Not a thing, but a person
And what is this inheritance anyway? It is nothing else but the Lord Himself blessed for ever, enjoyed by His people to all eternity. He is called “the inheritance” of His people (Psalm 16:5-6). He is “incorruptible” (Romans 1:23). He is “undefiled” (Hebrews 7:26). He “fadeth not away” (Psalm 102:27).
Not earned, but a family inheritance
This heavenly inheritance does not come to the regenerate by their own purchase or procurement, but by virtue of their sonship. They are made sons as soon as they are united to Christ (John 1:12). This has been purchased for them (Ephesians 1:14), and He has left it to them in legacy (John 17:24). He lives for ever to be the executor of His own testament (Hebrews 7:25). So far from being merited from any of them, it falls to them by lot – it comes by heirship, left in legacy.
This blessed state is made very sure and certain for the regenerate. From eternity it has been decreed by judicial sentence to come to them (Matthew 25:34). In time it has been secured to them by the promise of the faithful God (John 6:40). And even now it is possessed for them in their name by their surety and covenant head (Hebrews 6:19-20). It is “reserved in heaven for them.”
Not yet fully in possession, but ready to be revealed
As the inheritance of the regenerate is kept in heaven for them, so they are “kept by the power of God” for it (verse 5). The power of God in making them persevere works principally by giving them faith to rest on His word (the word of Him who is faithful and able to save to the uttermost), and keeping this faith in life and exercise, providing it with necessary supplies. The power of God keeps believers “through faith.”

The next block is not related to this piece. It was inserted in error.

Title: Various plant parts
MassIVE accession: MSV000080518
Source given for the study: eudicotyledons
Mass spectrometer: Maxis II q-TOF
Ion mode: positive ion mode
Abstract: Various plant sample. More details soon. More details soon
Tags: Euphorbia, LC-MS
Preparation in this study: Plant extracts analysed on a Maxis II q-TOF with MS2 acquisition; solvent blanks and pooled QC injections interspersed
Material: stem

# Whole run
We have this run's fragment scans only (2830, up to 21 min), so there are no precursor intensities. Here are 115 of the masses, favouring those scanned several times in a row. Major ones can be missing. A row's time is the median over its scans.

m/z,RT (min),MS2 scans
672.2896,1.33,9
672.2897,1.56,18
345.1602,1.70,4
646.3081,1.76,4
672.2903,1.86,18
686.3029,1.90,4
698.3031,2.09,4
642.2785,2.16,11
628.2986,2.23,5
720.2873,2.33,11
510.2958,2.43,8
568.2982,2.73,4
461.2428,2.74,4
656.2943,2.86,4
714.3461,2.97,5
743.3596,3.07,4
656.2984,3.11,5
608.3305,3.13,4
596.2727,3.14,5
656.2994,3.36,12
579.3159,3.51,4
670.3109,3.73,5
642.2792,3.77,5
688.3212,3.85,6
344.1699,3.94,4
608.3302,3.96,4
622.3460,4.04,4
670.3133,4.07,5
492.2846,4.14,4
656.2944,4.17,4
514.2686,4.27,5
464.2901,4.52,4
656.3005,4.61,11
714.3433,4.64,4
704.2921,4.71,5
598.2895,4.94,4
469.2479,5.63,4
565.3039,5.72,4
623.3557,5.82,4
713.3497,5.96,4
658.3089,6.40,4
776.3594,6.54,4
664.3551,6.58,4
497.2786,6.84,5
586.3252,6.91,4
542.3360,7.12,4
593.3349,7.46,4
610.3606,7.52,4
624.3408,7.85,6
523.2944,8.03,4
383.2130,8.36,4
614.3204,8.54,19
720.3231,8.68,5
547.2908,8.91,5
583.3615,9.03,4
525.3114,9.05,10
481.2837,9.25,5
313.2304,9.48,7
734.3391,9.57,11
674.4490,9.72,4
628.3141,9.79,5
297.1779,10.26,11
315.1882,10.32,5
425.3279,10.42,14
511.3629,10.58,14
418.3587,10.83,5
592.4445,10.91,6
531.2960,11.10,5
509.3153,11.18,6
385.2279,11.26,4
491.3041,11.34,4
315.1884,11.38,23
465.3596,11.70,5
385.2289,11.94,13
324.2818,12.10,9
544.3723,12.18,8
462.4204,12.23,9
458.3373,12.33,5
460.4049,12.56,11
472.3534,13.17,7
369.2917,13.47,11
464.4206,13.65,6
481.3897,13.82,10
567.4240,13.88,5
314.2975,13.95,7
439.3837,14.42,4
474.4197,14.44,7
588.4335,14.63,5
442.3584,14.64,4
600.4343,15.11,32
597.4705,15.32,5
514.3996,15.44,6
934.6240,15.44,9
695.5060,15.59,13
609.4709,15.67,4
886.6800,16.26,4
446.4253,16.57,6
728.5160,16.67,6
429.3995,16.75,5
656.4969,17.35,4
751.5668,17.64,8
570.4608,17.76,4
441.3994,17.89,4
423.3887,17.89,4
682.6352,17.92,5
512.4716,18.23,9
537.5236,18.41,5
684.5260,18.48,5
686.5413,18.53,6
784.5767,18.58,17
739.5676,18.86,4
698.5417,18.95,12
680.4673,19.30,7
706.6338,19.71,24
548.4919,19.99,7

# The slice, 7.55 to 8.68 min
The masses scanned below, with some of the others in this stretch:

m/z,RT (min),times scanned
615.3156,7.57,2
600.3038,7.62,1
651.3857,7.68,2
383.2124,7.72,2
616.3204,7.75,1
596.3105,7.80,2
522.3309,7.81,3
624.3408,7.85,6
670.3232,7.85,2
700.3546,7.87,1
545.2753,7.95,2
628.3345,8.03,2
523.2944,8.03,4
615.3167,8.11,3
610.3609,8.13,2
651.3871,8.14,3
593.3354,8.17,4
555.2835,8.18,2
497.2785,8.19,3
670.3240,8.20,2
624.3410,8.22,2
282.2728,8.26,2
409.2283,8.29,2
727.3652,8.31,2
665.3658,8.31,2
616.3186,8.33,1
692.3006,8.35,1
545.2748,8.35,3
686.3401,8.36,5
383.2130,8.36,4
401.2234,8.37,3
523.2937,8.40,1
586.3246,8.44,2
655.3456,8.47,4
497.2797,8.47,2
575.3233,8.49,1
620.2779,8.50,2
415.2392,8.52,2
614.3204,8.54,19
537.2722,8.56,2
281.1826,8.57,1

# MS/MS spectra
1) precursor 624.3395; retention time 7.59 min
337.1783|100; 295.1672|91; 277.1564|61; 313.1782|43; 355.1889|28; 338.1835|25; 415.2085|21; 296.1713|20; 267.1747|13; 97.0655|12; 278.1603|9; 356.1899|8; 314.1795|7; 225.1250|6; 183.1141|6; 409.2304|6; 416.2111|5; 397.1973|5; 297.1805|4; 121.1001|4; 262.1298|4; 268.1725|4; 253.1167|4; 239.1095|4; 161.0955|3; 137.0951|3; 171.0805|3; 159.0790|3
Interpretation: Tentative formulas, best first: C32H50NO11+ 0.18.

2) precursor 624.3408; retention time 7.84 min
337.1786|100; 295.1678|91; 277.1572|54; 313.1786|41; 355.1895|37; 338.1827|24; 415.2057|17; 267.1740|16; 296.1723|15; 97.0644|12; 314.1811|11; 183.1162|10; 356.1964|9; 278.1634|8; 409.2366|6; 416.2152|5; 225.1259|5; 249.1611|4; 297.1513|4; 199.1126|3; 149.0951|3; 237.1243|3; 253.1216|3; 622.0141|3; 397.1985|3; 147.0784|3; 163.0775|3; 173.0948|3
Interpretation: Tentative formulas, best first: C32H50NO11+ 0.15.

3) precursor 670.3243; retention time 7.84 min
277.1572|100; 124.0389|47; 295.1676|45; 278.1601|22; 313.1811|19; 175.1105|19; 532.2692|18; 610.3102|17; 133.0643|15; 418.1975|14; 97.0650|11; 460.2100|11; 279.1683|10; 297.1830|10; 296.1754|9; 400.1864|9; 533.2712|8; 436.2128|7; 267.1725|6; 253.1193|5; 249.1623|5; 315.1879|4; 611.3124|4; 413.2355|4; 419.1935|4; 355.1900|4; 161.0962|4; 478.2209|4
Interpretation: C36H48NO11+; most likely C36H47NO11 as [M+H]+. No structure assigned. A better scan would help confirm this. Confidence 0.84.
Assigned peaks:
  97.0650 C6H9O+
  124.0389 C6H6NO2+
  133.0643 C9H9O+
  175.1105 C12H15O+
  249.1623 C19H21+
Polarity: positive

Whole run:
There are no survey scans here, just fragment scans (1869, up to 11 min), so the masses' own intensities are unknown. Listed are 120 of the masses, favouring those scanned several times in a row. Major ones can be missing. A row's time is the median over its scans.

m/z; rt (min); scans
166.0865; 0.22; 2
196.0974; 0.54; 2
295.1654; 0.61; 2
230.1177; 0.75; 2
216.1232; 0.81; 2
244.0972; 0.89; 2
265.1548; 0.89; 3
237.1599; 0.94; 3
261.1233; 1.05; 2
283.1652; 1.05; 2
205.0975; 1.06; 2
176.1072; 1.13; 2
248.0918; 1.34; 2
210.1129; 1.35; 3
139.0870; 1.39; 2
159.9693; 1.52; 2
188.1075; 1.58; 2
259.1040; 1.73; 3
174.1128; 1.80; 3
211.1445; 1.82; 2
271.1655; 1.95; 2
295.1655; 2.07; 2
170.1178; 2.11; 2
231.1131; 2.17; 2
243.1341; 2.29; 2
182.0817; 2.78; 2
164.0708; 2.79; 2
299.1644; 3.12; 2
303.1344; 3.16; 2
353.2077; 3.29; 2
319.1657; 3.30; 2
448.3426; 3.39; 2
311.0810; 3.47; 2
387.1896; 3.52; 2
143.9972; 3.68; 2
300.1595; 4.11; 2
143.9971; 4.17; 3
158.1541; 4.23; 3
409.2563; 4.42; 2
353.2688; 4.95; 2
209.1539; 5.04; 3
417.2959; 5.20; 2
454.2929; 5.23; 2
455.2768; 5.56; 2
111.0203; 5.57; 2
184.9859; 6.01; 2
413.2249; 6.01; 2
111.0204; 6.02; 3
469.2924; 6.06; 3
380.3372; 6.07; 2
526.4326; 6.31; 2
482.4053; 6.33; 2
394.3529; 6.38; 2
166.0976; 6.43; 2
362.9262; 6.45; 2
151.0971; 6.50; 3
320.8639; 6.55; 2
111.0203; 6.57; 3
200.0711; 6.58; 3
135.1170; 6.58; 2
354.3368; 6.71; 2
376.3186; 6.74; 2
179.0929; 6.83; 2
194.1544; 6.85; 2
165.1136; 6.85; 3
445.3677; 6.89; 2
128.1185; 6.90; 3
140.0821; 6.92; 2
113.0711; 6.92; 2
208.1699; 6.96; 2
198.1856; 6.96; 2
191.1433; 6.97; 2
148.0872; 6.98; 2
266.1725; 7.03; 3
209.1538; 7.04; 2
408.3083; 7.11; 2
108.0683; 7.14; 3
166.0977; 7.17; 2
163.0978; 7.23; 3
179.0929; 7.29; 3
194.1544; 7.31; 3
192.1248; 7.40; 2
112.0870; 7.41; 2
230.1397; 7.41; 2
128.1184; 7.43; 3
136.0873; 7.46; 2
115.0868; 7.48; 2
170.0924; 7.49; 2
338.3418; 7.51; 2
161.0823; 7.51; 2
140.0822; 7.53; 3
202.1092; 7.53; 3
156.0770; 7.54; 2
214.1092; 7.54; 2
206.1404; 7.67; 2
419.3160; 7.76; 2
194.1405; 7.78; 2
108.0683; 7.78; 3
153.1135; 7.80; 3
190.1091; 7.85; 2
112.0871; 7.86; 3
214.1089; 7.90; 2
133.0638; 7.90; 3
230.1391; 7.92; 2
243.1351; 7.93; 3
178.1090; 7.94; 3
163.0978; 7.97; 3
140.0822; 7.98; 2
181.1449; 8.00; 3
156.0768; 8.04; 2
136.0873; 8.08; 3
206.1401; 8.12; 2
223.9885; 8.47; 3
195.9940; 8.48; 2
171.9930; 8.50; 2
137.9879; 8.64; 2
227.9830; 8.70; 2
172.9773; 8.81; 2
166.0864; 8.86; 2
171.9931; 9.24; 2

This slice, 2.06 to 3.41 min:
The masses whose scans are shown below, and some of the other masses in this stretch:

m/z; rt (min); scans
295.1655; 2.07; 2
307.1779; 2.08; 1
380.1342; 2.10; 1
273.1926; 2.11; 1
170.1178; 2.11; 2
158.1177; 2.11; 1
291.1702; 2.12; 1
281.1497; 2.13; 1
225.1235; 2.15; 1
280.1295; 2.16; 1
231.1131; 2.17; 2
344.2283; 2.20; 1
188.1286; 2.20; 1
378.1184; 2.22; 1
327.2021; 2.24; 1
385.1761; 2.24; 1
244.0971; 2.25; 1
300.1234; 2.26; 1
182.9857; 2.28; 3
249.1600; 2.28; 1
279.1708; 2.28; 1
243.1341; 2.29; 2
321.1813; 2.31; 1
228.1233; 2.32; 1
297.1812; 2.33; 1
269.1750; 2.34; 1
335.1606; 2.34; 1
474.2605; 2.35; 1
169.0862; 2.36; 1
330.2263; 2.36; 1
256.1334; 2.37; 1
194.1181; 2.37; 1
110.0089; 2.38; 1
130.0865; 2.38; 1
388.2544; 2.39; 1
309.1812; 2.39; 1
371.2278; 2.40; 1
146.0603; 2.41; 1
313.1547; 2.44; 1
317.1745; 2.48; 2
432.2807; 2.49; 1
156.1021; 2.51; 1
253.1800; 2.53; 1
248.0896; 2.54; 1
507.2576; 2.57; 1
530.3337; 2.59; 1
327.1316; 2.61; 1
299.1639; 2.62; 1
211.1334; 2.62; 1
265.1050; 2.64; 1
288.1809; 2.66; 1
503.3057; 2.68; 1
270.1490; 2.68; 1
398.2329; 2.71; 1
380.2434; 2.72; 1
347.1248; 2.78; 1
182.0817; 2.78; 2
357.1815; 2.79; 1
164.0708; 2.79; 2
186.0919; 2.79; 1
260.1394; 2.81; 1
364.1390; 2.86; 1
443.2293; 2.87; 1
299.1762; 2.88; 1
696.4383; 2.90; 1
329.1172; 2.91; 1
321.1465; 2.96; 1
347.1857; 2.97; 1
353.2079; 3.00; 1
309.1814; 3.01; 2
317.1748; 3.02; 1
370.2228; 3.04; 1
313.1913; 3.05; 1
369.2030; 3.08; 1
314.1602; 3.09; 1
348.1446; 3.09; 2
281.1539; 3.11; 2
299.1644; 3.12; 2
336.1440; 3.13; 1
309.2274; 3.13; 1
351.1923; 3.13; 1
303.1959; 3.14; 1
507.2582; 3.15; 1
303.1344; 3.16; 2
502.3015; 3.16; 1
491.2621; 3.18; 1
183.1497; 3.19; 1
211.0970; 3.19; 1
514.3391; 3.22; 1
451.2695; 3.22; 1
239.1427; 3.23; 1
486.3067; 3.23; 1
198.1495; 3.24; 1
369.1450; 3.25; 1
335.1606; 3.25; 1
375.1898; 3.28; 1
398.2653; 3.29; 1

Because it is not yet apparent to the saints what a blessed inheritance is coming to them. The reason why they do not now have their inheritance in full possession is not because it is not ready for them (for it is purposed for them, Matthew 25:44, and brought to them, Ephesians 1:14, and possessed by Christ in their name, John 14:2) but because they are not ready for it.
Indeed, they will not be ready until the full number of the elect are brought in (Revelation 6:11), and every one of them brought to their full stature in grace (Ephesians 4:13). Both these things can be furthered by the prayers and endeavours of those who long to be in heaven.
But the particular time when they shall be put in possession of their heavenly inheritance is fixed. The marriage day between Christ and His bride is fixed, and it will take place at the time that is fittest and happiest for them. The day cannot be far off now, for these days of ours are the “last times” (verse 5). The bodies of the saints who are alive now will not have to sleep long in the dust.
Not heaviness, but great rejoicing
Sad-hearted sufferers the regenerate may sometimes be. But Peter provokes them to more spiritual joy and praise, noting that already they are rejoicing from considering their beautiful inheritance and their other spiritual privileges, and exhorting them to continue in it. “Wherein ye do (or, do ye) greatly rejoice” (verse 6).